Crystal Clear: Installing Four Continuous Water Quality Monitors Near Delaware River Basin Marcellus Shale Development
National Park Service Delaware River parks collaborated with the U.S. Geological Survey (USGS) Water Science Centers in New York, Pennsylvania, and New Jersey on a USGS/NPS Water Quality Partnership technical assistance proposal to install four continuous water quality monitors near Delaware River Basin Marcellus Shale development. This project was selected for funding in 2012. Three of the four installations, co-located with USGS gages on the Delaware River at Lordville, New York; the Delaware River above the Lackawaxen River near Barryville, New York; and the Lackawaxen River at Rowland, Pennsylvania, were completed in 2012. All have satellite telemetry and provide real-time data for core water quality parameters at these locations year-round. The more technically challenging installation on the Delaware River at Montague, New Jersey, is in the process of being completed and will have the same capabilites when it comes online in 2014.
The Delaware River’s superb water quality and natural resources are of primary importance to Upper Delaware Scenic & Recreational River and Delaware Water Gap National Recreation Area. As the last major river on the Atlantic Coast undammed the length of its main stem (330 miles), the Delaware provides important historic spawning and rearing habitat for sea-run migratory fish as found on few other rivers of this size in the United States. Migratory fish runs in the Delaware still comprise a vital part of biogeochemical cycles and provide an important link between river and marine ecosystems. The Delaware River Basin is at the intersection of the Marcellus Shale formation, the largest (at 95,000 square miles) natural gas field in the United States, and 197 miles of the non-tidal Delaware River, the longest reach of the Special Protection Waters (SPW) in the United States. The SPW regulations protect the water quality of the river within the park units from “measurable change except towards natural conditions.” Assessing whether “measurable change” occurs requires frequent or continuous monitoring, which will be provided by the newly installed multiprobe datasondes.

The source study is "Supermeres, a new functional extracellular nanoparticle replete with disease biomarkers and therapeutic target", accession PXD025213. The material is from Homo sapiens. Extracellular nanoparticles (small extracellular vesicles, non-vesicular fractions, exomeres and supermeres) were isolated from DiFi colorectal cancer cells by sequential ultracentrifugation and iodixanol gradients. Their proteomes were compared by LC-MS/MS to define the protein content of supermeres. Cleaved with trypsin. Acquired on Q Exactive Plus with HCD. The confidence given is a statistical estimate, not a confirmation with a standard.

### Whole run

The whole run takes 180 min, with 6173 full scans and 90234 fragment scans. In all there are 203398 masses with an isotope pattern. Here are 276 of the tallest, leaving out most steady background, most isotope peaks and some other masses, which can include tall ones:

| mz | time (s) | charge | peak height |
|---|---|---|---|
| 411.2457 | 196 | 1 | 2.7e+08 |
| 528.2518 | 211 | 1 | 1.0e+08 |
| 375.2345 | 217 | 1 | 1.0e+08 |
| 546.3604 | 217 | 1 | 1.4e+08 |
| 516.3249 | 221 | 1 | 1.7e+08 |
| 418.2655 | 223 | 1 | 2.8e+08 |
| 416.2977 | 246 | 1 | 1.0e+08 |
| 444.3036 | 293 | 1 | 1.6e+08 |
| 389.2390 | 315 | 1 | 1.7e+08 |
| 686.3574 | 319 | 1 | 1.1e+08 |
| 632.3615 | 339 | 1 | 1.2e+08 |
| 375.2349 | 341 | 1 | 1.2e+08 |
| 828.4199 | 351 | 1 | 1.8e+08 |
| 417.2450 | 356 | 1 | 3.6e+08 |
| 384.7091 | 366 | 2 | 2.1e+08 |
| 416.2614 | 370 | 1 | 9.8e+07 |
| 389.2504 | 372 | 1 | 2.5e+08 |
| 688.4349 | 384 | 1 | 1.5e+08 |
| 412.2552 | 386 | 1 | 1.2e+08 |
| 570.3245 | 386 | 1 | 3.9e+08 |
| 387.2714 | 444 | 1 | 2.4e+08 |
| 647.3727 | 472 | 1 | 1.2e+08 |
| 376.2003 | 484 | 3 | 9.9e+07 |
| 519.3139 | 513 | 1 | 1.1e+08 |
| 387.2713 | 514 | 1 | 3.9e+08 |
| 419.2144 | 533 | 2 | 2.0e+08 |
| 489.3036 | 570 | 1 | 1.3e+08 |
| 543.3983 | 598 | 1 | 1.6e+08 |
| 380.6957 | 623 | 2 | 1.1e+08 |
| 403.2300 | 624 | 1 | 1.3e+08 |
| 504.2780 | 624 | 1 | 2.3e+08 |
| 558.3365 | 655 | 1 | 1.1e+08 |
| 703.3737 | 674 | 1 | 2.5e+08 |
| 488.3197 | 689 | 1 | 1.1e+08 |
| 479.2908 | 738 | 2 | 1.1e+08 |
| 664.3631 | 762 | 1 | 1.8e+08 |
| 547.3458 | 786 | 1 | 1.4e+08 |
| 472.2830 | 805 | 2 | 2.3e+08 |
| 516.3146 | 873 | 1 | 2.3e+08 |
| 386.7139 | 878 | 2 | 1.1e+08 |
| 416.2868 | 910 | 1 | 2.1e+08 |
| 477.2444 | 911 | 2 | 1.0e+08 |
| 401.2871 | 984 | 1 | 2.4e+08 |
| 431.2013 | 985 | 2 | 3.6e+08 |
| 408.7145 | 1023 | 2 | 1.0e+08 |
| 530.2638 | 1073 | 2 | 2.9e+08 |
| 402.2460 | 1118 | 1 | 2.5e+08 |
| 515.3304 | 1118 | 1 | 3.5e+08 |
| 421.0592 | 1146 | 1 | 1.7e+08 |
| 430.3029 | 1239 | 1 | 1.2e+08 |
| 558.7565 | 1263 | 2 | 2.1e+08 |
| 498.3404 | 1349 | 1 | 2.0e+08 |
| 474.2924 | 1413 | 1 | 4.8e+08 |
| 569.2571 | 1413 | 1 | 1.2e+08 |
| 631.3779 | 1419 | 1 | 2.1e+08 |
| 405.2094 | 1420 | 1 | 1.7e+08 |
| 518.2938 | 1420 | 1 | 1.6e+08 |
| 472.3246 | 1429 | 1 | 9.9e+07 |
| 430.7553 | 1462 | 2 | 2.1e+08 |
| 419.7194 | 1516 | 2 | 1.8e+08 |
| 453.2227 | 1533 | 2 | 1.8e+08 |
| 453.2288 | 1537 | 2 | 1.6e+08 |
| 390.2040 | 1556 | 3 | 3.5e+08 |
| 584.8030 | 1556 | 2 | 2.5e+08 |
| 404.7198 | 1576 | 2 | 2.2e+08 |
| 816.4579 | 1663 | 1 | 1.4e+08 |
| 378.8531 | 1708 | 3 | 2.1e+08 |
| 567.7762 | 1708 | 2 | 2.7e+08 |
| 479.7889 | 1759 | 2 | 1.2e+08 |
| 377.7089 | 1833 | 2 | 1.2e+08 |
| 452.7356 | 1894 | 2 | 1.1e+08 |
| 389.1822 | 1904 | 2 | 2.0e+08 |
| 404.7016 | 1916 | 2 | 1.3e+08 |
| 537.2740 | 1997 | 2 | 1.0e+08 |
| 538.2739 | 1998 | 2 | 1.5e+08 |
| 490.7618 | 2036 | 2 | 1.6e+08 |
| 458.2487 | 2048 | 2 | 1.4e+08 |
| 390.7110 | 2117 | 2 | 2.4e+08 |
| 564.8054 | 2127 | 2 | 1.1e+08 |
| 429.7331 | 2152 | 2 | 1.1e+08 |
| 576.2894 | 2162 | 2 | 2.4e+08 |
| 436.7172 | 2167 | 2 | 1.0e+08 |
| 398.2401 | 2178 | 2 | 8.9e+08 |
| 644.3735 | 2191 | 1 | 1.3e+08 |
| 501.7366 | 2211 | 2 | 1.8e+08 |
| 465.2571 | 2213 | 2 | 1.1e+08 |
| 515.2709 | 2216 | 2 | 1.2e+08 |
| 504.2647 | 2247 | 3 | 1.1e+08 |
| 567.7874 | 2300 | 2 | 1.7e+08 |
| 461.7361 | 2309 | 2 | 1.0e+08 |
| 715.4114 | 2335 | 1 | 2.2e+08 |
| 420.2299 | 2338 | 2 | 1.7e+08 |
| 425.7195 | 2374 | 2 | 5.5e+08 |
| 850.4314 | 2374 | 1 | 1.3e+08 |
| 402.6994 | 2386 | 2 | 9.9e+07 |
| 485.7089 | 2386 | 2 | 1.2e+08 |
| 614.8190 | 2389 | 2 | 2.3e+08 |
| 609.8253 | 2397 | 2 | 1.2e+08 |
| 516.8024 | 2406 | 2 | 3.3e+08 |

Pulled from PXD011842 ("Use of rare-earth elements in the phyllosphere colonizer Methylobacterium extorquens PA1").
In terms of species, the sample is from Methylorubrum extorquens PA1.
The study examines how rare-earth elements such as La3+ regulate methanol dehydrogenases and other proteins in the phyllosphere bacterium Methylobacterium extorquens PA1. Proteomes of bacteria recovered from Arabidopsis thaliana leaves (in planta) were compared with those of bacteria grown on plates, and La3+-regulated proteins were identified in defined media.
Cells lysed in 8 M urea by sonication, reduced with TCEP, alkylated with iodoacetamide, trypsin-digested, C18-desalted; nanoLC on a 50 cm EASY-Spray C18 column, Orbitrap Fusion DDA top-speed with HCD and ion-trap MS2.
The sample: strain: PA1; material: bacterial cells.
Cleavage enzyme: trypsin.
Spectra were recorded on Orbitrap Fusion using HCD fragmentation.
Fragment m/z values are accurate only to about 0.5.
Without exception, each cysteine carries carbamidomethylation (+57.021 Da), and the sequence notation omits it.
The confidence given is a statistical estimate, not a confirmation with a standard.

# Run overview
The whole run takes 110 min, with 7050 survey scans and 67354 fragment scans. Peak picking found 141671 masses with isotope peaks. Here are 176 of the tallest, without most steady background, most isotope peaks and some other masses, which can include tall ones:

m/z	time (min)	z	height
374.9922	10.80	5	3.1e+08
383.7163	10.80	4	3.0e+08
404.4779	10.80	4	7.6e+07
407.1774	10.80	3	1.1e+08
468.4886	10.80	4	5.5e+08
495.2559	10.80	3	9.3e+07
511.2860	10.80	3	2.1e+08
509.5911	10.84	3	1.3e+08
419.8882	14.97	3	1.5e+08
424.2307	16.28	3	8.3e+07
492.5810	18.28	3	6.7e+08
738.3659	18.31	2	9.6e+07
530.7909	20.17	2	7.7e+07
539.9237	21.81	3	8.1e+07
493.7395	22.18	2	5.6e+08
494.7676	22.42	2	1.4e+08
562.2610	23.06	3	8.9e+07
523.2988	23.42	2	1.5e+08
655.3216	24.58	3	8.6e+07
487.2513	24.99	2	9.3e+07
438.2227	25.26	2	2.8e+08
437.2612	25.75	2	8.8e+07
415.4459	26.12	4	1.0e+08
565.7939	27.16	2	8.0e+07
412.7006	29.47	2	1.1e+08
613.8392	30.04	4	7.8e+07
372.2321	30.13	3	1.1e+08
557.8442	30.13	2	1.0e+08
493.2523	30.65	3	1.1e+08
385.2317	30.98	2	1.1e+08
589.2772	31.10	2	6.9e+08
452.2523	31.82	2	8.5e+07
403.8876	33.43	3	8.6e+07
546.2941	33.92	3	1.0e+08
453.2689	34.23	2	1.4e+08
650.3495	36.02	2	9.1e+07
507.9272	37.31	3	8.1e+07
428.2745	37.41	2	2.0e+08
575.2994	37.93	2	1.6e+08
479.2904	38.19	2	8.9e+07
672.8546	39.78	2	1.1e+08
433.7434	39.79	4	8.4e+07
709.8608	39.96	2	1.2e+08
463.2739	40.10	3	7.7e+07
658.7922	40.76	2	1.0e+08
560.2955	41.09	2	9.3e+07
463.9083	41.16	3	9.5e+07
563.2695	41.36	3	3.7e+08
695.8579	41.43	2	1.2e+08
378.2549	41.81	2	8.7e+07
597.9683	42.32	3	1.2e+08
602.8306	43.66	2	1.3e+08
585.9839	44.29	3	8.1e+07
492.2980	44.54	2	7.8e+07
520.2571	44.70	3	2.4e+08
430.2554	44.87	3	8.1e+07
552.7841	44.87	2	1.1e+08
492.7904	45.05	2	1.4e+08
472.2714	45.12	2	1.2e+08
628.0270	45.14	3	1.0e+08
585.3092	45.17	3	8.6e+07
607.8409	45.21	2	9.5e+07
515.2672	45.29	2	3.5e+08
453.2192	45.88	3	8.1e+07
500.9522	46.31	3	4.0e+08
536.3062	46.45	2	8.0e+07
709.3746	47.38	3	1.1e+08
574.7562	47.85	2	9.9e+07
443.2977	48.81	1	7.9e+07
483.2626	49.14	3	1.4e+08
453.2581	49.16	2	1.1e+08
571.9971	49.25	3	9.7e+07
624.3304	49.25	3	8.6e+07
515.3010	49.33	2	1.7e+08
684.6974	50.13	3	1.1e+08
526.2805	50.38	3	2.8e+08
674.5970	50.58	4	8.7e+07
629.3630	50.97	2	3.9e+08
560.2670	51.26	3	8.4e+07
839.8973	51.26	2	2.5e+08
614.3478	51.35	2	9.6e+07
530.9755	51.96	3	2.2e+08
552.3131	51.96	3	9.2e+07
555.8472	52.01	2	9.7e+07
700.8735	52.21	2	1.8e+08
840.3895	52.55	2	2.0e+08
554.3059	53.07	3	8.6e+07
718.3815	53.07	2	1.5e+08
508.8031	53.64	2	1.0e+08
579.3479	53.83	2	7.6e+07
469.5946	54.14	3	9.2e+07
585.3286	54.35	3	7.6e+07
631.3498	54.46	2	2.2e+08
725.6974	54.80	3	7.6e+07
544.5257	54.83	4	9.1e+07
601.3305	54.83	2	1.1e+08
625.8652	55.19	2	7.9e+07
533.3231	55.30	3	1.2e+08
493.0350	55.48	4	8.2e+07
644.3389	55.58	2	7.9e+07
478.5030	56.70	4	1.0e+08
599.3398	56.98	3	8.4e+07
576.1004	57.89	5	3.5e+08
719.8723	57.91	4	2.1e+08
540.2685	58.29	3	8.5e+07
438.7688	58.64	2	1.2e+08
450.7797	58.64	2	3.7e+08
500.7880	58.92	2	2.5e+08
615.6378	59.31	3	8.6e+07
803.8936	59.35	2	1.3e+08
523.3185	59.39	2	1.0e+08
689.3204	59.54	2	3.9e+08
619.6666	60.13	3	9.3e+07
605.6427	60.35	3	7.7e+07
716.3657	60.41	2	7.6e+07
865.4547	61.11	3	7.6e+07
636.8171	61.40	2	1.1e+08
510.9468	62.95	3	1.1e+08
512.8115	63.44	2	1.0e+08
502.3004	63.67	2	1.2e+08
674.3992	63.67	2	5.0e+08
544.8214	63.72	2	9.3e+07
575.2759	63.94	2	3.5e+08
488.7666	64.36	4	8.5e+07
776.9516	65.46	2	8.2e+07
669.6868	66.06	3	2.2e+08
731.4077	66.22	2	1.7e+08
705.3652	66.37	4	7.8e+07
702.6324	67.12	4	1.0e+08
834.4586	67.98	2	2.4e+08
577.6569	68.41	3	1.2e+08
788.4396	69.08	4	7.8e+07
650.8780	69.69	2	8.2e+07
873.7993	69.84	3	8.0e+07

With the help of USGS staff, installation of three of the four water quality monitors was completed in 2012. The New York State Department of Transportation assisted with the Lordville installation. These stations all consist of data loggers and telemetry transmission electronics, satellite antennas, solar panels, regulators and batteries, equipment housing and deployment pipe, and multiprobe datasondes. With satellite telemetry, the stations now provide real-time data for core water quality parameters of dissolved oxygen, pH, specific conductance, temperature, turbidity, and depth at these locations year-round. Station operation is guided by USGS’s Techniques and Methods 1-D3 publication, Guidelines and Standard Procedures for Continuous Water-Quality Monitors: Station Operation, Record Computation, and Data Reporting. Park staff manages data using Aquarius software accessible through the NPS Water Resources Division’s license. The more technically challenging installation on the Delaware River at Montague, New Jersey, is in the process of being completed and will be managed by NPS Eastern Rivers and Mountains Inventory and Monitoring Network staff.